'80s Who composer Mark Ayres explains how it was done:

"The sound consists of two elements, a rising bubbling sound and a descending scream effect. First of all, let's deal with the rising bubbling sound. The process used to create this was very simple. The first couple of notes of the closing titles (as the theme melody enters) were copied onto a new piece of audio tape. This was leadered, then flipped over so that it played backwards. The output of the tape deck was then fed into a frequency shifter set for a downwards shift at a short delay, and fed back into itself. When the tape was played into the shifter, it came out the other end milliseconds later with its pitch shifted down slightly. This output was fed back to the input and so on, creating a downwards cascade of ever more distorted sound. This was copied onto a new tape, and when this piece of tape was in turn flipped over, Delia [Derbyshire] was left with a rising flood of sound starting very distorted and slowly resolving into the opening couple of notes - this was then spliced onto the beginning of the theme.

"The downwards scream was created in similar fashion. The source sound is a downwards-sliding hard-edged tone produced using an audio oscillator. Again, this was fed into the pitch shifter with very short delay, a downwards shift, and heavy feedback. Aliasing distortion within the shifter added to the overall effect. The result was mixed with the rising echoes to give the sound we are all familiar with." (See here for Mark's other musings)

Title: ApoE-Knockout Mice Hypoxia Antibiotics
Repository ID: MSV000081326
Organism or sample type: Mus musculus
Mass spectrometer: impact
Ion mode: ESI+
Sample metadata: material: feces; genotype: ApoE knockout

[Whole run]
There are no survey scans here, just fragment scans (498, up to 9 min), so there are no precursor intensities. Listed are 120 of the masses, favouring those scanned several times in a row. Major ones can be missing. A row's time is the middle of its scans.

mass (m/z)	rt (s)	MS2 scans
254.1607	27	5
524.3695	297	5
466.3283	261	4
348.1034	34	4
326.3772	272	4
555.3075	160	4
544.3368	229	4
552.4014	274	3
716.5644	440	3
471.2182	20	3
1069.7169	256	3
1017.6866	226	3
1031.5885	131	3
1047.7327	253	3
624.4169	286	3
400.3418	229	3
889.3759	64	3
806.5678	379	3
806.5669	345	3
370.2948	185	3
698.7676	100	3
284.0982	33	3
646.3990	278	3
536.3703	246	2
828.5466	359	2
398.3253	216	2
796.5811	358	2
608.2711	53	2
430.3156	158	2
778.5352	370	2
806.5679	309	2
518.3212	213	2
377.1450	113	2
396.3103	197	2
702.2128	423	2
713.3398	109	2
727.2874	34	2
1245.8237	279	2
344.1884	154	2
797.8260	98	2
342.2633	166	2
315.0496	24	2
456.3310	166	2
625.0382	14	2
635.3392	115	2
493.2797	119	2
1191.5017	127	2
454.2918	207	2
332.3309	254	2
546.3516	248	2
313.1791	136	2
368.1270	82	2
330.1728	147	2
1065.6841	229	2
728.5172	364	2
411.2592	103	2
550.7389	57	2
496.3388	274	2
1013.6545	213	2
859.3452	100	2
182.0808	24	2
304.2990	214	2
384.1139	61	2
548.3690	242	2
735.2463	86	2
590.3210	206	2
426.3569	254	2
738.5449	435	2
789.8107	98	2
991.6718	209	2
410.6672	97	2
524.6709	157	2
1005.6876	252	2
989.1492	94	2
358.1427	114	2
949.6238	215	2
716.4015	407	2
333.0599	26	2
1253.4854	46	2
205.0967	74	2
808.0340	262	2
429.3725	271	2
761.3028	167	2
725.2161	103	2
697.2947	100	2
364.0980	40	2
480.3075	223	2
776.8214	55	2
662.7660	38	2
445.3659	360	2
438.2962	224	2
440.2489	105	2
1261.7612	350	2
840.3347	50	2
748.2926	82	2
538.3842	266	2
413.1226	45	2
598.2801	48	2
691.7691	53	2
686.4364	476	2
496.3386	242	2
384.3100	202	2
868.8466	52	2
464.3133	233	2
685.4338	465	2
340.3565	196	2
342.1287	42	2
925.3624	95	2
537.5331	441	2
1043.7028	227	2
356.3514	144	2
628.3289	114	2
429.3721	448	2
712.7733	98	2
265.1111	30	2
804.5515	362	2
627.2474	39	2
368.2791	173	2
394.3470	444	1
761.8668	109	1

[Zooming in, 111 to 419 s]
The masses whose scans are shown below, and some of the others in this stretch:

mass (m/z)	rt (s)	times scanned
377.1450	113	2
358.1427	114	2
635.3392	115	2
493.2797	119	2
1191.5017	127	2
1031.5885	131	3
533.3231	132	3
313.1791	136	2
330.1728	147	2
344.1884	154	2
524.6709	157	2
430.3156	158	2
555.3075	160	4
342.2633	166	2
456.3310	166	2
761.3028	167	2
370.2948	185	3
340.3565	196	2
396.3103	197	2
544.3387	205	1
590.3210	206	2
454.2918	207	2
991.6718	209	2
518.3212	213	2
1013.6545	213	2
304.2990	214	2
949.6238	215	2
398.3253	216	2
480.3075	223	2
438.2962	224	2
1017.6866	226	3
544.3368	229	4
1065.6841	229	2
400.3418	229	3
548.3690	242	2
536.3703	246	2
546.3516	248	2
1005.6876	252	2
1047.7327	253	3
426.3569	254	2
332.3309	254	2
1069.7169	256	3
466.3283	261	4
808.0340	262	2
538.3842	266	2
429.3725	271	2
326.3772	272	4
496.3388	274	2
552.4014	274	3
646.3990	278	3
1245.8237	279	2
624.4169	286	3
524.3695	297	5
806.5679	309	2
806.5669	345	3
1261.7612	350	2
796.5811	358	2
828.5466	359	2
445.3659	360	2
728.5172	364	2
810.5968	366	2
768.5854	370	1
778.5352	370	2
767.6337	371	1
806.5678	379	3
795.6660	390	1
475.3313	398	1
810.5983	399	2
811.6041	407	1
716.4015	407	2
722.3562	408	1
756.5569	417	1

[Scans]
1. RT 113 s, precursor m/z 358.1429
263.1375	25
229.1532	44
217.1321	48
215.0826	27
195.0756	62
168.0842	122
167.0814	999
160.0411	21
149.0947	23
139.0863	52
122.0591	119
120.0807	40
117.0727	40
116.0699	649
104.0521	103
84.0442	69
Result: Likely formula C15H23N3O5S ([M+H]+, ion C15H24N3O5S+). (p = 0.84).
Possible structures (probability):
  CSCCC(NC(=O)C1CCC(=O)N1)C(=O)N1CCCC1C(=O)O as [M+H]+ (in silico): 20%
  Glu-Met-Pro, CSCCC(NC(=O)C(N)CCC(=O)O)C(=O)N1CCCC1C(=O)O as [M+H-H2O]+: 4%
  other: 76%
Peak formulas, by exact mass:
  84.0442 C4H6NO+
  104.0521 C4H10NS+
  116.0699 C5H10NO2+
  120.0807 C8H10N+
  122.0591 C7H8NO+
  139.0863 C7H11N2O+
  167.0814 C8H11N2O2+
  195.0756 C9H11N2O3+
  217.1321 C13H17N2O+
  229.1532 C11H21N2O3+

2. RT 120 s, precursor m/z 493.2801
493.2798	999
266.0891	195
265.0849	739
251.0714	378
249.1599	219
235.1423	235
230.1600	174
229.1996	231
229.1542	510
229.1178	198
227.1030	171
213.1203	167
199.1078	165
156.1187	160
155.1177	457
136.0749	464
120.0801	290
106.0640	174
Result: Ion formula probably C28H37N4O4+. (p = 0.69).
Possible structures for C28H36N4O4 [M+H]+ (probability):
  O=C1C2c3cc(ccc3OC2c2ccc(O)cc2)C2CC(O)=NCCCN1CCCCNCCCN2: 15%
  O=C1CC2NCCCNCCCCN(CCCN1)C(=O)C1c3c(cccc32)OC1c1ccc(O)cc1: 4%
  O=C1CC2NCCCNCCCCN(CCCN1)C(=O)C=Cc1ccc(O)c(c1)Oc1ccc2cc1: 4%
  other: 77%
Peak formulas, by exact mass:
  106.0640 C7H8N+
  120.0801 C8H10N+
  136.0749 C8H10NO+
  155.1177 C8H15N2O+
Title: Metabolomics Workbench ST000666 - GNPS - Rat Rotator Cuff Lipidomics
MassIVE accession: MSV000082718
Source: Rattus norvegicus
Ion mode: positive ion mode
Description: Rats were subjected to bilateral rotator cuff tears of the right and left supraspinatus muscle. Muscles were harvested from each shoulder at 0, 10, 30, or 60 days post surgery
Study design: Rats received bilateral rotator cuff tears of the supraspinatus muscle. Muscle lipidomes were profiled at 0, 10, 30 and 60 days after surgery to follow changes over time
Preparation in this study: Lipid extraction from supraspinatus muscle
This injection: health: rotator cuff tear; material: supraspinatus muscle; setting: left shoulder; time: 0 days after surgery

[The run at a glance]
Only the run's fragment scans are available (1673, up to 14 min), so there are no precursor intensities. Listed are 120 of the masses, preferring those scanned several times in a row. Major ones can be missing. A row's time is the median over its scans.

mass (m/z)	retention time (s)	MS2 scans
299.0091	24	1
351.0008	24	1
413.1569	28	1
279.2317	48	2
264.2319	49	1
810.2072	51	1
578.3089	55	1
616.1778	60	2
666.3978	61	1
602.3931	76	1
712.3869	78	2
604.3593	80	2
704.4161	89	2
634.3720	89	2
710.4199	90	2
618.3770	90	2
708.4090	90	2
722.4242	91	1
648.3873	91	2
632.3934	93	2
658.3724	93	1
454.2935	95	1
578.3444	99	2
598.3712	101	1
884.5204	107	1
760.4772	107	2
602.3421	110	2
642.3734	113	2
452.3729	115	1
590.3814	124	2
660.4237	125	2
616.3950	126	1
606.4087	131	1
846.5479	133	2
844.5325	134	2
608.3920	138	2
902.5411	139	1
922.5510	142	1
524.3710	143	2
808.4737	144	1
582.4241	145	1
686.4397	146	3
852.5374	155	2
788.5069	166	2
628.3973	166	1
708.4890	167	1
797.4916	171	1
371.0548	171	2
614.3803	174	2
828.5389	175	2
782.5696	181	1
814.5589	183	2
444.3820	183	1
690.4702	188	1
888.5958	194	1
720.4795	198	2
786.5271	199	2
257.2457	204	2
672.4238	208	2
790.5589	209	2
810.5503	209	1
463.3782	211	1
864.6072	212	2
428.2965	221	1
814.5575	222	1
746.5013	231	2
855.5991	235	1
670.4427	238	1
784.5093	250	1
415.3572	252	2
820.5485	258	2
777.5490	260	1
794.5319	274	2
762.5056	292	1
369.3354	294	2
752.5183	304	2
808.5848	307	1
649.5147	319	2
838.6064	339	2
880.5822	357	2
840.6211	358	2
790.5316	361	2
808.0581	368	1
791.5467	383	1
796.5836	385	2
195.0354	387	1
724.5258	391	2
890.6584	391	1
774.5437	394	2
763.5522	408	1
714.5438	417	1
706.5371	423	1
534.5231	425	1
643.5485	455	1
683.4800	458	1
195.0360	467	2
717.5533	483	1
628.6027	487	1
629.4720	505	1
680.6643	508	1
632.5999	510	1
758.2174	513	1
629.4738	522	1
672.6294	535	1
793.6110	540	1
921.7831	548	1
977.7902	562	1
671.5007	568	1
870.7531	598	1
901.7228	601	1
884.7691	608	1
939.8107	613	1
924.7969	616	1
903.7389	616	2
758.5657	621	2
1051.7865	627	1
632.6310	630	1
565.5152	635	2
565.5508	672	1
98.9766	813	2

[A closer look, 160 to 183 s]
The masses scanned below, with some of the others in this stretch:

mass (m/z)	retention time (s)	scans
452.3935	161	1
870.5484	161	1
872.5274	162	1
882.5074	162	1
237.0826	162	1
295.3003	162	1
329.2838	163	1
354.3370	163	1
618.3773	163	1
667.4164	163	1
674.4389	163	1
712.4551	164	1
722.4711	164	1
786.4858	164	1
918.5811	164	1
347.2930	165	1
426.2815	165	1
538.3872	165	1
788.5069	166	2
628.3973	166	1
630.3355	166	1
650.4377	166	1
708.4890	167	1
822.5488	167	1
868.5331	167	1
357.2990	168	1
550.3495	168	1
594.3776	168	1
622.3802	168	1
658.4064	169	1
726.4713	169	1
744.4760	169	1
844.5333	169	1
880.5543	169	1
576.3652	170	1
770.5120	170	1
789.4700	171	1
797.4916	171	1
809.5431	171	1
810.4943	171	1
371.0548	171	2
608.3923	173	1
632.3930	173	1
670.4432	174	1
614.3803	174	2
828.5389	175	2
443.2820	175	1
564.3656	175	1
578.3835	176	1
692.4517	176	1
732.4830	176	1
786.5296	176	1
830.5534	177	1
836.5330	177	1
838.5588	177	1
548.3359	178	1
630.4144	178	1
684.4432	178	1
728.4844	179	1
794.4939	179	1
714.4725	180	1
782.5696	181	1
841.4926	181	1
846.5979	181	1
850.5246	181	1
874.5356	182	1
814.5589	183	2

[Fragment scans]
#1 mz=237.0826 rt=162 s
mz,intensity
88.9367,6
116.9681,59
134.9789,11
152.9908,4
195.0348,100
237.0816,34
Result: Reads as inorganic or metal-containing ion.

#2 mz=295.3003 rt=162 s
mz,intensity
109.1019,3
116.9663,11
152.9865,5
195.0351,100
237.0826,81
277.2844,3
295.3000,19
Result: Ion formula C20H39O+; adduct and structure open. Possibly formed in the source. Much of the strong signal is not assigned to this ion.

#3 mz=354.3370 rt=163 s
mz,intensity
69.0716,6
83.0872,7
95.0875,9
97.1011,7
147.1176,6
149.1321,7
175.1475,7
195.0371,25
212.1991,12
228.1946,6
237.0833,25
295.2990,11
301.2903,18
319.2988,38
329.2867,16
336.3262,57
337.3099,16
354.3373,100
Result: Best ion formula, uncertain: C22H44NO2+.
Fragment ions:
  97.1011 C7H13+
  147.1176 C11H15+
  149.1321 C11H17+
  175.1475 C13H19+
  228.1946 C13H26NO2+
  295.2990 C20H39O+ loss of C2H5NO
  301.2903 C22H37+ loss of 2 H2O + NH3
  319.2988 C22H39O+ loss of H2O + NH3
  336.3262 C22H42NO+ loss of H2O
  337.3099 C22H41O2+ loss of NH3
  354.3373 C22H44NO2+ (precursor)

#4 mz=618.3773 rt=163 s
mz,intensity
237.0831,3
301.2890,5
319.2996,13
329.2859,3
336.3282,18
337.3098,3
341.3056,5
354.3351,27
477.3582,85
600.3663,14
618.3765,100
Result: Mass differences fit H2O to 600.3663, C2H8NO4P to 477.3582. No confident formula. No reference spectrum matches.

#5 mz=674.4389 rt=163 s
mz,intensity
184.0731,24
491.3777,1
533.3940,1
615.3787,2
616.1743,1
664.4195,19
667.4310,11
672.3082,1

All in all, then, a kind of aural distillation of someone's bowels emptying, it's our theory that the Who scream is the real reason viewers continued to tune into the show - and this is kind of borne out by the fact that BBCi's Doctor Who cartoon currently shoves it into the opening credits twice.

And there's just time for two 'electronic scream' related WHO FAX before we go. Firstly, the scream was removed altogether from the end of the 1983 adventure The Five Doctors as it was felt to be inappropriate following on from the fifth Doctor's rather nice "that's how it all began" line. Instead a kind of bibbly-bobbly noise fed us into an ace Stars on 45 mix of the Delia Derbyshire and Peter Howell versions of the theme. Secondly, we should also point out that at the end of episode one of Terror of the Vervoids (1986) Bonnie Langford was instructed to belt her lungs out in the key of F so the Director could do a nice little segue into the scream. Not just a "great little actress", then.